An interesting article in the Economist. An alternative to statist legislation, a more free market way to conserve. This is not a new idea. See this 60 minutes piece. Once again alternate solutions should be considered to the ones which have failed.
ONLY eight specimens of the northern white rhino are left alive on the planet, and they are all in captivity. The handful that remained in the wild in Congo have not been seen in years; they are almost certainly dead. A final effort to save the sub-species earlier this year saw four northern whites shipped from a zoo in the Czech Republic to the Ol Pejeta conservancy on the Laikipia reserve in Kenya.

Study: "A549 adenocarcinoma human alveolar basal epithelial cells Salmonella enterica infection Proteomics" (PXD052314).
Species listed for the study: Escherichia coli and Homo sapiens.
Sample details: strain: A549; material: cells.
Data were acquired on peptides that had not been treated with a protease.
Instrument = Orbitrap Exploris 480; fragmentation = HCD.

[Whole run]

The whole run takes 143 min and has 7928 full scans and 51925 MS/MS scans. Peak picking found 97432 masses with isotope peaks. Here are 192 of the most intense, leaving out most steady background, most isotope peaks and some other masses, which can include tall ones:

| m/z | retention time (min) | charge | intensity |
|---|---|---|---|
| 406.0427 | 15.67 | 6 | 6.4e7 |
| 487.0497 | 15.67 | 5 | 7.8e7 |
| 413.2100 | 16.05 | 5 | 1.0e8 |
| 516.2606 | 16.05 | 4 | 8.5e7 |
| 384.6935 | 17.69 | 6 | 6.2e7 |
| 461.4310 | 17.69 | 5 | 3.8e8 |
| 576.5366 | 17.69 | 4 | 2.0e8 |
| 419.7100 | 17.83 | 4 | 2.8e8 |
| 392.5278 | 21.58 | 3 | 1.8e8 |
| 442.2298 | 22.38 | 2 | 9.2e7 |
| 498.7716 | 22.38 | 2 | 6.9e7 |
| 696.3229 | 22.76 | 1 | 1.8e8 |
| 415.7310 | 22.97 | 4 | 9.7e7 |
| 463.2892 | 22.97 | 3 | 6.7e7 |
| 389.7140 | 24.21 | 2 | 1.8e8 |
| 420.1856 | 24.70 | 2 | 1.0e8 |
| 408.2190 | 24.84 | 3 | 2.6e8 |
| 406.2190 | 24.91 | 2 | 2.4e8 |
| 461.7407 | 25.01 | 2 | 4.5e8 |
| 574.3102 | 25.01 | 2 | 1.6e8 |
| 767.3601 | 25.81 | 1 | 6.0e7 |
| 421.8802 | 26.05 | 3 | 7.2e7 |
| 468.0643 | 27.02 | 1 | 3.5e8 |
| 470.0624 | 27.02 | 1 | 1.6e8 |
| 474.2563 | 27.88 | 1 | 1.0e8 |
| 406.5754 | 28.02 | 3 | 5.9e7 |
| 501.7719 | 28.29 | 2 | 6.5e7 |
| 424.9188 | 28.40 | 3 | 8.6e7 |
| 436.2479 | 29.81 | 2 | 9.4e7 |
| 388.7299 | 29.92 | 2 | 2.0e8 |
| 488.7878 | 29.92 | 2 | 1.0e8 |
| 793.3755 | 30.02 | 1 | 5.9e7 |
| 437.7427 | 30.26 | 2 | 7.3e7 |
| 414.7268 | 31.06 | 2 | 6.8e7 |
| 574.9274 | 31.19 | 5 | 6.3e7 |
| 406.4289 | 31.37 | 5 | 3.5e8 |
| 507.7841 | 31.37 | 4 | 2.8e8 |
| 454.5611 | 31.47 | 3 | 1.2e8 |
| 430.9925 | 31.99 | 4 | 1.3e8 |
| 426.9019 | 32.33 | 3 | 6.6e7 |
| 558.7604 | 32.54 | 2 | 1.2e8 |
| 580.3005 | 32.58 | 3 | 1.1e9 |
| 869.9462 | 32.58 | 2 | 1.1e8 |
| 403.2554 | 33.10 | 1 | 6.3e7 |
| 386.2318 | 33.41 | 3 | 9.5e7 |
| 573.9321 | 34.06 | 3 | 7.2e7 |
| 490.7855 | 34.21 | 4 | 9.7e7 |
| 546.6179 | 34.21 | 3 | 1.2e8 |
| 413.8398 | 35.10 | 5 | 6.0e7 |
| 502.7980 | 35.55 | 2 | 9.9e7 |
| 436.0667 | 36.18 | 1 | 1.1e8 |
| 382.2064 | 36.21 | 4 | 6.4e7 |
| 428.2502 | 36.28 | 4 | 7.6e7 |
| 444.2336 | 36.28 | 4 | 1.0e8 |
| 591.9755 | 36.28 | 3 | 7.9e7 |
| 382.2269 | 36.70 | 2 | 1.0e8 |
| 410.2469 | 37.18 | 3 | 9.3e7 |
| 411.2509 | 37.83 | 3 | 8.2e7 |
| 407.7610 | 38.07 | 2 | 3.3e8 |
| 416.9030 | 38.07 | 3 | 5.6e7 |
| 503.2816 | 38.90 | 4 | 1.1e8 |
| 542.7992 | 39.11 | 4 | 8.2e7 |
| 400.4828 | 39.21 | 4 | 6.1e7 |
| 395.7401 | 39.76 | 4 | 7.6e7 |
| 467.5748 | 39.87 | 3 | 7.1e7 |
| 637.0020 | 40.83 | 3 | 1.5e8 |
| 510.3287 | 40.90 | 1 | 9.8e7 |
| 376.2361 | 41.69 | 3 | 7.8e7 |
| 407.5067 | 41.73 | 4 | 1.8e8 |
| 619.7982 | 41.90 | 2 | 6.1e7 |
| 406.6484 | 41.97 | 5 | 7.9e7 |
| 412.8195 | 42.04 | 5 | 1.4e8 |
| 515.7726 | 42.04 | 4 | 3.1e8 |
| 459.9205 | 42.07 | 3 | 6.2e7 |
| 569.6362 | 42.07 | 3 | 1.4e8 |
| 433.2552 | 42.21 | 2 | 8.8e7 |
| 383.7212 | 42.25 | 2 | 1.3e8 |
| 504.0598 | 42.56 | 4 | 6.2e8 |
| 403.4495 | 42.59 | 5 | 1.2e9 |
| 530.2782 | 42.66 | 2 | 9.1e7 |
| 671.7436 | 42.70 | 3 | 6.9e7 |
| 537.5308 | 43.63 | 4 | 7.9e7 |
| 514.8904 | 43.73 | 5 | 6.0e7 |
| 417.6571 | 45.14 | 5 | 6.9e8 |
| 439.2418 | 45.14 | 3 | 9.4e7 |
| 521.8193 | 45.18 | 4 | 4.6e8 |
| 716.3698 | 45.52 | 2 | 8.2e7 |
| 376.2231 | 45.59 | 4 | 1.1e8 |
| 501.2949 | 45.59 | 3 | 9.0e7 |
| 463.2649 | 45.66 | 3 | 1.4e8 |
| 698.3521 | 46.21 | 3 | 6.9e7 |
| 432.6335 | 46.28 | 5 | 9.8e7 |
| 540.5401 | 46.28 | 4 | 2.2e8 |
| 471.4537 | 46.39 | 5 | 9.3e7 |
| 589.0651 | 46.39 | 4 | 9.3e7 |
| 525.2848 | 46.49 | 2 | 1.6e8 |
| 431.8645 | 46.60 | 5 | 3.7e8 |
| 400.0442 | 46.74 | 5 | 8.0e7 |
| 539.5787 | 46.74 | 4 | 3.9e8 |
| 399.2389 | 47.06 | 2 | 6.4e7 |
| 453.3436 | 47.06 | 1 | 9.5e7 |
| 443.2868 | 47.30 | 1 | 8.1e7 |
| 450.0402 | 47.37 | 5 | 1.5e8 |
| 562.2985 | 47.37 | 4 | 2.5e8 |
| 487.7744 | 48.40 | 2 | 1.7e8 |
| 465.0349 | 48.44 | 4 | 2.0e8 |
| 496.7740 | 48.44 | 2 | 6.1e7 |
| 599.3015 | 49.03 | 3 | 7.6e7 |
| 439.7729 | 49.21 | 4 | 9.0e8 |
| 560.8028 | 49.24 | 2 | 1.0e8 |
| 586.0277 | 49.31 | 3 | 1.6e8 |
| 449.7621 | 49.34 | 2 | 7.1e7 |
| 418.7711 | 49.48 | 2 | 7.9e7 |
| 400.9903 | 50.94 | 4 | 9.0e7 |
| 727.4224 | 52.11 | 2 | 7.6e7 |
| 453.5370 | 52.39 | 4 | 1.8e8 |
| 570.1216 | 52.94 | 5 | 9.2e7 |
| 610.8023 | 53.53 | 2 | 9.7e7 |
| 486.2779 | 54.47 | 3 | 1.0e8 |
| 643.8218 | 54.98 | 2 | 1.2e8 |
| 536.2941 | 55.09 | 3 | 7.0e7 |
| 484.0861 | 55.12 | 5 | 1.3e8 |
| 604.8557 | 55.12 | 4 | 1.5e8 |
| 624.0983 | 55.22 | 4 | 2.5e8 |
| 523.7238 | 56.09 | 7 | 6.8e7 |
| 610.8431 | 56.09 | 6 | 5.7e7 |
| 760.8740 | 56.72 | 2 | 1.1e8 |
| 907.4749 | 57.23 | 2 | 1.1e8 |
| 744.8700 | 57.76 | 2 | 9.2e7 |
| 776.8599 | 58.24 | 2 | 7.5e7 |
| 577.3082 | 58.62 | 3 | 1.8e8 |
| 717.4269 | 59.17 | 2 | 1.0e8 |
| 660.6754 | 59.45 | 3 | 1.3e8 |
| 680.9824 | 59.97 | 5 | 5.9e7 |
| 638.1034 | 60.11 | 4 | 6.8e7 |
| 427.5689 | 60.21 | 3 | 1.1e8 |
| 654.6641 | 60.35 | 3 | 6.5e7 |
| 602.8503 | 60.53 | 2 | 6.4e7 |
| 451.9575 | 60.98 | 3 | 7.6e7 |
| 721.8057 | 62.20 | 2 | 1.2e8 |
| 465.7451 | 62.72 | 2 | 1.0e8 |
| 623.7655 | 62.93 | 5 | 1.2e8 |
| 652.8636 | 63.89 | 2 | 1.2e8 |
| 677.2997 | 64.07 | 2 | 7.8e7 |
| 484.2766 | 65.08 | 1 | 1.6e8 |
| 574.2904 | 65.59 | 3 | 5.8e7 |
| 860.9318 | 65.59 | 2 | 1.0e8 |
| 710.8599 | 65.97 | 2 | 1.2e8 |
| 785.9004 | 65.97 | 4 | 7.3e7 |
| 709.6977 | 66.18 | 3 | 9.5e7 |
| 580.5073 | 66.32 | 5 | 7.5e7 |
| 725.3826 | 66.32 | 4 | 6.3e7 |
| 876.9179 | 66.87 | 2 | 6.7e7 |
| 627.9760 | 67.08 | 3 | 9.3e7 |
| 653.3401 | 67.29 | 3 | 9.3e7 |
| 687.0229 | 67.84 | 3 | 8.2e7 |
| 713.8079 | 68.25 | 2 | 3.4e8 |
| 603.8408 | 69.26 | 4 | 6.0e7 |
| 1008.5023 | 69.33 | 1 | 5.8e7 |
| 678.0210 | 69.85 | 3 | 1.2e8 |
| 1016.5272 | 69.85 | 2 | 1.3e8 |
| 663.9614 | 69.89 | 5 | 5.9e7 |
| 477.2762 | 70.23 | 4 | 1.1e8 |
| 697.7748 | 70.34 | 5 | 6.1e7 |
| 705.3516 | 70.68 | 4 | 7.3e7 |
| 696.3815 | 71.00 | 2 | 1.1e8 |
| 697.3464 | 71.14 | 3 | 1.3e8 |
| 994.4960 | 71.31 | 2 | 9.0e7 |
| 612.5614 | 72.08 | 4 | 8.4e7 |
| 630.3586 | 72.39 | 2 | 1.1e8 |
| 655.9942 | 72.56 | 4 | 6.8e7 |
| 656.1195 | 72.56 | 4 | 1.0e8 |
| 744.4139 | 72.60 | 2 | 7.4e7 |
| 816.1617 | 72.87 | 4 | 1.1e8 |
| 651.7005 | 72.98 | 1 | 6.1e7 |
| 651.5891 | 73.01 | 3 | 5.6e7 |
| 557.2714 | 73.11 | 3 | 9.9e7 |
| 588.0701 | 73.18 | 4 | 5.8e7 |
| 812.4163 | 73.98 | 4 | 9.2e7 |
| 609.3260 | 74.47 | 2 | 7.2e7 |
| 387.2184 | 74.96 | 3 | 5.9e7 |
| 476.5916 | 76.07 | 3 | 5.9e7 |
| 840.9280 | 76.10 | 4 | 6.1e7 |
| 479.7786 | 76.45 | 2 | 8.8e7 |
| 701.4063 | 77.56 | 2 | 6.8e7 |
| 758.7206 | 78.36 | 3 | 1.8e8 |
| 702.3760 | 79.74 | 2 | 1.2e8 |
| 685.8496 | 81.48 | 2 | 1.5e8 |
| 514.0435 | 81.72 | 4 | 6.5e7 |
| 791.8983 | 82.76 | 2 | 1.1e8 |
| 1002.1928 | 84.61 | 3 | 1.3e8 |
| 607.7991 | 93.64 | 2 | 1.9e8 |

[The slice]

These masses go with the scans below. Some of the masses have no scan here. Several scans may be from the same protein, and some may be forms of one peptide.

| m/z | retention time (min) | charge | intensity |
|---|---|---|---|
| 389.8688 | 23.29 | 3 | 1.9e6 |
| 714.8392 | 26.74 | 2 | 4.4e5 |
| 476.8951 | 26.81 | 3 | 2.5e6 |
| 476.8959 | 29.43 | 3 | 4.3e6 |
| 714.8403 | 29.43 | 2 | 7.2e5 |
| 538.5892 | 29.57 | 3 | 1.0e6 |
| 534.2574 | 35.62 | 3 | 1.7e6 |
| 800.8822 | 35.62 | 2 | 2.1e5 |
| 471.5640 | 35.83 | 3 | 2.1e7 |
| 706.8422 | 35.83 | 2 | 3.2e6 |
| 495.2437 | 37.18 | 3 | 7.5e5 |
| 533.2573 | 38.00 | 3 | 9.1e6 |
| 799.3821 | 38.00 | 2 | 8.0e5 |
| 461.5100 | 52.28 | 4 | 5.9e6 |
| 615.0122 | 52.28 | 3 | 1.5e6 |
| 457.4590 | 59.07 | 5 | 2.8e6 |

The senses of these rhinos had been dulled by the cold concrete of Slav zoo life. In Africa, by contrast, they found themselves under open skies, with wild browse, the trees filled with weaver birds, the red soil interrupted with termite mounds and the land sweeping away to the icy peak of Mount Kenya. In such an environment the hearing of the rhinos soon sharpened and their agility returned. “They became wild again,” says Berry White, a rhino expert who oversaw the move.
Yet the chances of saving the northern white are remote. Short of re-engineering it from frozen samples in the future, the best hope of preserving its genetic stock is to breed the last individuals with southern whites. That means the end of a creature that has probably been distinct for a million years. Indeed, the decline of the African rhino—which includes the black rhino as well as the white—is among the sorriest and most instructive tales in conservation....